Television, meanwhile, represented the most widespread and influential use of CRTs and greatly expanded the human sensorium. The word coined for the new invention literally means “seeing from afar,” and, true to form, TV brought its audience into visual contact with a whole new world, beaming newscasts, Uncle Miltie, and the Olympic Games into viewers’ living rooms. When coupled with communications satellites such as Telstar, launched in 1962, television enabled viewers to see live images of far-flung places and events, leading Marshall McLuhan to imagine the advent of a “global village.”

As it turned out, of course, the miniaturization of technology was just getting under way, and the world had only begun to fall under its sway. While previous electronic technologies sought to extend the reach of humans’ senses, computers, which emerged as “the dominant electronic technology” beginning in the ’50s, “aimed to mimic the human mind.” Mainframe computers were large, clunky machines containing thousands of vacuum tubes. But transistors and silicon microchips enabled computers to become smaller, lighter, and vastly more powerful, and computer language, made of code, was lighter still. This posed a nettlesome problem for artists seeking to represent technological progress in a vernacular visual fashion: How could they render the processes that allowed computers to perform complex calculations and to comb enormous troves of data? Graphic artists looked past computers’ imposing physicality in an effort to depict their internal functioning. Circuit boards, for example, were appealingly graphic, as were, surprisingly, punch cards and paper tape, the cumbersome, all-too-tangible data-storage mediums used in the ’50s and ’60s, which inspired bold, geometric designs. Thus were graphic artists able to represent the strange digital language of zeros and ones that lay at the heart of the so-called Information Age.

Most of the advertisements that Prelinger collects and analyzes were published in trade journals and business magazines, such as the Proceedings of the IEEE (the Institute of Electrical and Electronic Engineers) or Electronics and were pitched to “a techno-savvy segment of the public and leaders of business and industry.” This creates a distinctly distorting effect, plunging readers a bit too far inside the machine. A consideration of advertisements from popular magazines and other vernacular depictions of electronics would doubtless have offered a more complete picture of how the public viewed these technologies. Likewise, Prelinger makes scant mention of the many critics of technology who abounded in the twentieth century. In the ’60s, the New Left and the counterculture recoiled from the interlocking “system” of government, corporations, and universities that dominated scientific and technological research. Jacques Ellul’s influential book The Technological Society, published in English in 1964, warned that the growing reliance on “technique,” which Ellul defined as a combination of ostensibly rational management and the use of artificial technology and networks to dominate nature, threatened to squelch individualism until human beings became mere components of a vast technological matrix. The cover of The Technological Society depicted an IBM mainframe computer, an emblem of the ominous power of the system, while the familiar instruction “Do Not Fold, Spindle or Mutilate,” printed on many computer punch cards, became a rallying cry to New Left foes of the military-tech-industrial complex. Such totems of resistance hint at a richer, and more robustly contested, approach to the depiction of technology than the one Prelinger recounts here.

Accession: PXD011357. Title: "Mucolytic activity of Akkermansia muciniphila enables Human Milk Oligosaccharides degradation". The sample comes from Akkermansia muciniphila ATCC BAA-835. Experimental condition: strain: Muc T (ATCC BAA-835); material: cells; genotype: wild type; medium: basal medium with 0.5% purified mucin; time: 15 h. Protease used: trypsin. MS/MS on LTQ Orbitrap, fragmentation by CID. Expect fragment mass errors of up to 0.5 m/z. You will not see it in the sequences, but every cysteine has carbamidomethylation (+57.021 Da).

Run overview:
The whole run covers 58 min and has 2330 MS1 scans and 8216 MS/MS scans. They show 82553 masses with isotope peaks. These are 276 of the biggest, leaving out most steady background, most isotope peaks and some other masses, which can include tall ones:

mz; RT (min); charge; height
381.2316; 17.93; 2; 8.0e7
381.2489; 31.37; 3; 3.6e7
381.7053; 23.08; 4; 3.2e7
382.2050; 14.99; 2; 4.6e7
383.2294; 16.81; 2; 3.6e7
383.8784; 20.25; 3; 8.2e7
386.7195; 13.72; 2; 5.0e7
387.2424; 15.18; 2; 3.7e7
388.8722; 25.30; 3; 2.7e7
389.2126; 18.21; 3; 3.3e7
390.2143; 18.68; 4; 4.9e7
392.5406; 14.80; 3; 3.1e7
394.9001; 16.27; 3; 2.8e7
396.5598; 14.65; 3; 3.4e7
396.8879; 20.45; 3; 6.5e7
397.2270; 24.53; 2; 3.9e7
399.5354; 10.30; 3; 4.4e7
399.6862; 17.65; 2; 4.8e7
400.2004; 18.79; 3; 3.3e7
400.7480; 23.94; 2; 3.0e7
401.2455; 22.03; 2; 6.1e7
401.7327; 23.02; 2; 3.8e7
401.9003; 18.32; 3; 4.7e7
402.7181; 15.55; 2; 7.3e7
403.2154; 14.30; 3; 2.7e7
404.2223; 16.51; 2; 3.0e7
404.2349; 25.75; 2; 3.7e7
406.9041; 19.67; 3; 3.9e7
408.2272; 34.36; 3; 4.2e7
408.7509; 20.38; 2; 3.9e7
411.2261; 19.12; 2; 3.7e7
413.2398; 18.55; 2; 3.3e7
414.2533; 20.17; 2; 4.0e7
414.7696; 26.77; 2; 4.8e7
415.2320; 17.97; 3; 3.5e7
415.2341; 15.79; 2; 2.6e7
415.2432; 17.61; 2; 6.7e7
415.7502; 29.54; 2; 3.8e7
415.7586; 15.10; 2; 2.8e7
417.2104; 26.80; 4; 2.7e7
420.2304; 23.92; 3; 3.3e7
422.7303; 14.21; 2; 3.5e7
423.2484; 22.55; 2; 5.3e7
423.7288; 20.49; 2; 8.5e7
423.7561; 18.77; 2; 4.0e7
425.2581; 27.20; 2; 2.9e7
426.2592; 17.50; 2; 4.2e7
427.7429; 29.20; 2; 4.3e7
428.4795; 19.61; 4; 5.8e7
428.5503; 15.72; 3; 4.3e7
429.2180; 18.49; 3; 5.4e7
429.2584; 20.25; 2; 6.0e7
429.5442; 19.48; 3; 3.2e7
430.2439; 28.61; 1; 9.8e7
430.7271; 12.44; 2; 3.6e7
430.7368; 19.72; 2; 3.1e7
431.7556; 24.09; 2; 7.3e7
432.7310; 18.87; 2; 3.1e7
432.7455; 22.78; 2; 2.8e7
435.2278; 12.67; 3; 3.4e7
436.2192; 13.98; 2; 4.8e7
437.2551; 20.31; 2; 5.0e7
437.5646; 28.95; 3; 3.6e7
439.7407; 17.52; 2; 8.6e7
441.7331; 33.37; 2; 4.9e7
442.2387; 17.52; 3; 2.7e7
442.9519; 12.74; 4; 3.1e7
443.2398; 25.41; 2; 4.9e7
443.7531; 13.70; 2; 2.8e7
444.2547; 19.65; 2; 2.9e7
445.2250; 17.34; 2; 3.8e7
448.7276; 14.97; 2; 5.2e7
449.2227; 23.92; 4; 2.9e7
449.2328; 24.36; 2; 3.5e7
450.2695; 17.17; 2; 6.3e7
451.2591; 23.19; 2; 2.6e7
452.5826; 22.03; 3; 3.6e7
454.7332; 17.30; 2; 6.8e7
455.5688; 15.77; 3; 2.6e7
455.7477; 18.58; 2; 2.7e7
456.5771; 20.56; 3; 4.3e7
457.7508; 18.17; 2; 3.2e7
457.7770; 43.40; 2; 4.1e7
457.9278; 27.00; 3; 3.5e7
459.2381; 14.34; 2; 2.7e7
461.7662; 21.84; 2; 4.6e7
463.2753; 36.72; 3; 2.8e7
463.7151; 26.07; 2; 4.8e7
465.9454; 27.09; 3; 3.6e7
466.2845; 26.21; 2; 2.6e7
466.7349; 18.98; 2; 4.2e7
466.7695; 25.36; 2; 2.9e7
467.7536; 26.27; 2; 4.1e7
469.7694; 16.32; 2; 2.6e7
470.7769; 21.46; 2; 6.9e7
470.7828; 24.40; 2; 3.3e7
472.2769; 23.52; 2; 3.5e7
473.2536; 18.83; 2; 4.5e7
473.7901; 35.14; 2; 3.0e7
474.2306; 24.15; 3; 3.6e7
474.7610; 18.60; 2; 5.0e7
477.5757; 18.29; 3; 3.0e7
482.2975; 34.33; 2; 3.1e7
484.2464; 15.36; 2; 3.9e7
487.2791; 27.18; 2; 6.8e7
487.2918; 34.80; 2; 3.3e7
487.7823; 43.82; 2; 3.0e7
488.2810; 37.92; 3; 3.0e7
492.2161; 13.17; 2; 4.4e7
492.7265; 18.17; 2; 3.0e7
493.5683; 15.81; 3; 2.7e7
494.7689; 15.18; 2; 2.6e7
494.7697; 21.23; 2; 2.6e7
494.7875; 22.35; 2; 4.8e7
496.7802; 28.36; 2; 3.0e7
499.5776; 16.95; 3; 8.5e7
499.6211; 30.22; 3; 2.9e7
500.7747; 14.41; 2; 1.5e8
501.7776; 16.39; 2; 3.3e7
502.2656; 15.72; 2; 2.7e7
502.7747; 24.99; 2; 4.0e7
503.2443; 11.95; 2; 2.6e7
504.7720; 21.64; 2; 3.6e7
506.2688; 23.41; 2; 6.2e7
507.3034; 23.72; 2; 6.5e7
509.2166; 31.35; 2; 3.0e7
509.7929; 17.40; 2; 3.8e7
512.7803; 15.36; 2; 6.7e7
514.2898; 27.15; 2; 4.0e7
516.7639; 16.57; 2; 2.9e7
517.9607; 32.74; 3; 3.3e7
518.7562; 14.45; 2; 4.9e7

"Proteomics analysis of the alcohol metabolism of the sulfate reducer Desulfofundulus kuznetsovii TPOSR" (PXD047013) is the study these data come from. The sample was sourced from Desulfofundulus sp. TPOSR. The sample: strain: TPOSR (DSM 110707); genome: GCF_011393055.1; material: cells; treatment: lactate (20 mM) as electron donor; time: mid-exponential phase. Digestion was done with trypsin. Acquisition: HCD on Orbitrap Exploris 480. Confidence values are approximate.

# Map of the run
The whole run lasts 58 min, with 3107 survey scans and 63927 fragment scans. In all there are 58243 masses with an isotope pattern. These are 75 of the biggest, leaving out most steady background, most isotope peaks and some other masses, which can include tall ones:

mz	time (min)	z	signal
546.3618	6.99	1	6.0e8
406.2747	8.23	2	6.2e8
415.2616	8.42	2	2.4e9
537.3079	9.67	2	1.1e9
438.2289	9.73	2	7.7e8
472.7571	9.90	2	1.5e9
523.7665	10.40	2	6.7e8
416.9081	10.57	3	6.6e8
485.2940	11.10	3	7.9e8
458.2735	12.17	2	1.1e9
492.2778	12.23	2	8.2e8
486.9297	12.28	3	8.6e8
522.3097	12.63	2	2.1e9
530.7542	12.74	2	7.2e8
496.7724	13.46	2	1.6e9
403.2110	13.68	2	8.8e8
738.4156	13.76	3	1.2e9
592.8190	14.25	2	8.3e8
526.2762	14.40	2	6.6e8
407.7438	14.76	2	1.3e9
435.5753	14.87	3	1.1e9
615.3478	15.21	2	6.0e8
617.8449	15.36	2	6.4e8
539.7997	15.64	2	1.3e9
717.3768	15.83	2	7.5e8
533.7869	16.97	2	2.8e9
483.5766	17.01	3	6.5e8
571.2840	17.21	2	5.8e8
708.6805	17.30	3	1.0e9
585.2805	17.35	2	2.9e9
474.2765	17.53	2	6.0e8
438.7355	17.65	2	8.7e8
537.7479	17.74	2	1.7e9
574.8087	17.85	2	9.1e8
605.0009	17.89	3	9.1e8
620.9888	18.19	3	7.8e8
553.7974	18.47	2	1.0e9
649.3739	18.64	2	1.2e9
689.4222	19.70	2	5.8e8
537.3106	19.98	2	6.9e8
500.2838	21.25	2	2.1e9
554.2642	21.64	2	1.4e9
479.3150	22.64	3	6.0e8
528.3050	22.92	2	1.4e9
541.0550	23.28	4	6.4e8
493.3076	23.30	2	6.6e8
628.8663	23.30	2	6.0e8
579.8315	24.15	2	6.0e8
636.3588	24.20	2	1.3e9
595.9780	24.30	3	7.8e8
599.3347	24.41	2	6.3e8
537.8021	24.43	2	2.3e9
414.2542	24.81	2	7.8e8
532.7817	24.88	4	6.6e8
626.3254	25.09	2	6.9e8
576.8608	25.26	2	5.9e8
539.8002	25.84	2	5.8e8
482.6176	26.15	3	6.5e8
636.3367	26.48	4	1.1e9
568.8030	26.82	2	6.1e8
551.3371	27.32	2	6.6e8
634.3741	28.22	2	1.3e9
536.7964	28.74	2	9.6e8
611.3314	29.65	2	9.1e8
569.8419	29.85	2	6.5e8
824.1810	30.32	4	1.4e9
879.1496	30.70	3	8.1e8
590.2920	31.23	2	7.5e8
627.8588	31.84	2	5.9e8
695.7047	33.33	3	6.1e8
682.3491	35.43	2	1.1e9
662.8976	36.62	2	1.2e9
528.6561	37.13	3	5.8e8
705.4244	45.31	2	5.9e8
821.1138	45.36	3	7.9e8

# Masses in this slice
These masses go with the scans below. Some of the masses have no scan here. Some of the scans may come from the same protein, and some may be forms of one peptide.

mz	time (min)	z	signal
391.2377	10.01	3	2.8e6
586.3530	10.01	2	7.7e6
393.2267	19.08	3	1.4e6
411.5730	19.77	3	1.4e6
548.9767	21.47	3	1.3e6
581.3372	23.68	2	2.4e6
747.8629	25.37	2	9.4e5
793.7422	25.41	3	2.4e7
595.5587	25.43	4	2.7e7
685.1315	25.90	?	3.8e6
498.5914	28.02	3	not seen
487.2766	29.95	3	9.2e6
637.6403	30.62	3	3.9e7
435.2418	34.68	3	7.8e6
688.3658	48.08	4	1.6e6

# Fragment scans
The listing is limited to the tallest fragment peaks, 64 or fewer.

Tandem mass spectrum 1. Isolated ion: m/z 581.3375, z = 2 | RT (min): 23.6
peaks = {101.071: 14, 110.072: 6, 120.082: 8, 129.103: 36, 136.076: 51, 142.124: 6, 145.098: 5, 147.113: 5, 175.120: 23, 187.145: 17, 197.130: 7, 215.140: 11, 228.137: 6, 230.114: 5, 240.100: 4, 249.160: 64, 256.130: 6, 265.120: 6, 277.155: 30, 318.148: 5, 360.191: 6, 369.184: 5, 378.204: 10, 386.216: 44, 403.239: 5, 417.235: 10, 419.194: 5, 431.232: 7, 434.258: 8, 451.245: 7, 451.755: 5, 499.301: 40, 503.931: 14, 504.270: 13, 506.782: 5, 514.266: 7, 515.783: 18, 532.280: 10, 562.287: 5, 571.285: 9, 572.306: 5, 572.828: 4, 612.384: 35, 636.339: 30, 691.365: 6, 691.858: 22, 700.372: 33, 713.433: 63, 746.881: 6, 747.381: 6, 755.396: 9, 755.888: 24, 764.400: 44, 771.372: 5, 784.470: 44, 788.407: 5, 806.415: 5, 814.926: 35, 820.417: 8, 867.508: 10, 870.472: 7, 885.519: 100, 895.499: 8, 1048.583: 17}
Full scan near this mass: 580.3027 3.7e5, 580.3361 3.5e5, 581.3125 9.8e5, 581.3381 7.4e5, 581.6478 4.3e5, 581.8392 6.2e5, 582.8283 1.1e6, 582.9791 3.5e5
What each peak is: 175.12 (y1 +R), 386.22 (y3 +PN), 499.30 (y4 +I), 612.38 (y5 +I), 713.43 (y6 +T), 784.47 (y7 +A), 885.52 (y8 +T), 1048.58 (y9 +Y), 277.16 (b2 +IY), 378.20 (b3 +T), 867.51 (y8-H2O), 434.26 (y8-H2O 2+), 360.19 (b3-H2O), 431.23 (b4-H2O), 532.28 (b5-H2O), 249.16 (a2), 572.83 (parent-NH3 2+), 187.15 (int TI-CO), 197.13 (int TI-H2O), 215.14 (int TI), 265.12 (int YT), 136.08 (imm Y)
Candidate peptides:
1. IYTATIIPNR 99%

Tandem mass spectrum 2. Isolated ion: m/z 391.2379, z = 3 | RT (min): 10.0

This is an especially ironic omission, since Prelinger sounds at times like a techno-skeptic in the Ellul tradition. Inside the Machine concludes with a plea that technology be designed and used to serve humanity’s interests, not to devise more lethal weapons or more invasive techniques of surveillance. Prelinger laments that the electronics industry has too often remained insulated from social and political concerns, operating “in a condition of disconnectedness from feedback loops with society and earth science, allowing for exploitation of labor and the environment.” Meanwhile, technology companies continue to promote this state of disconnection, preferring to let the machines be their own floating signifiers; no longer is there a concerted effort to render the nuts and bolts of technological progress in the demotic sphere of graphic arts. Instead, Prelinger observes, “today the culture of technology is one of not-being-seen, a strategy that among other things hides the designs of technology in a cloak of invisibility.”

Readers—and viewers—of Inside the Machine can resist this dynamic, since the material its author presents makes one freshly attuned to the strategies that inform the selective depiction and concealment of technology in public life. But it will likely take another sort of cognitive leap for us to reclaim, as Prelinger says we must, “the power of art to create the world as we wish to see it,” since in order to create a society that uses technology to serve humanity’s ends, we must begin by envisioning that society.

Chris Rasmussen is an associate professor of history at Fairleigh Dickinson University.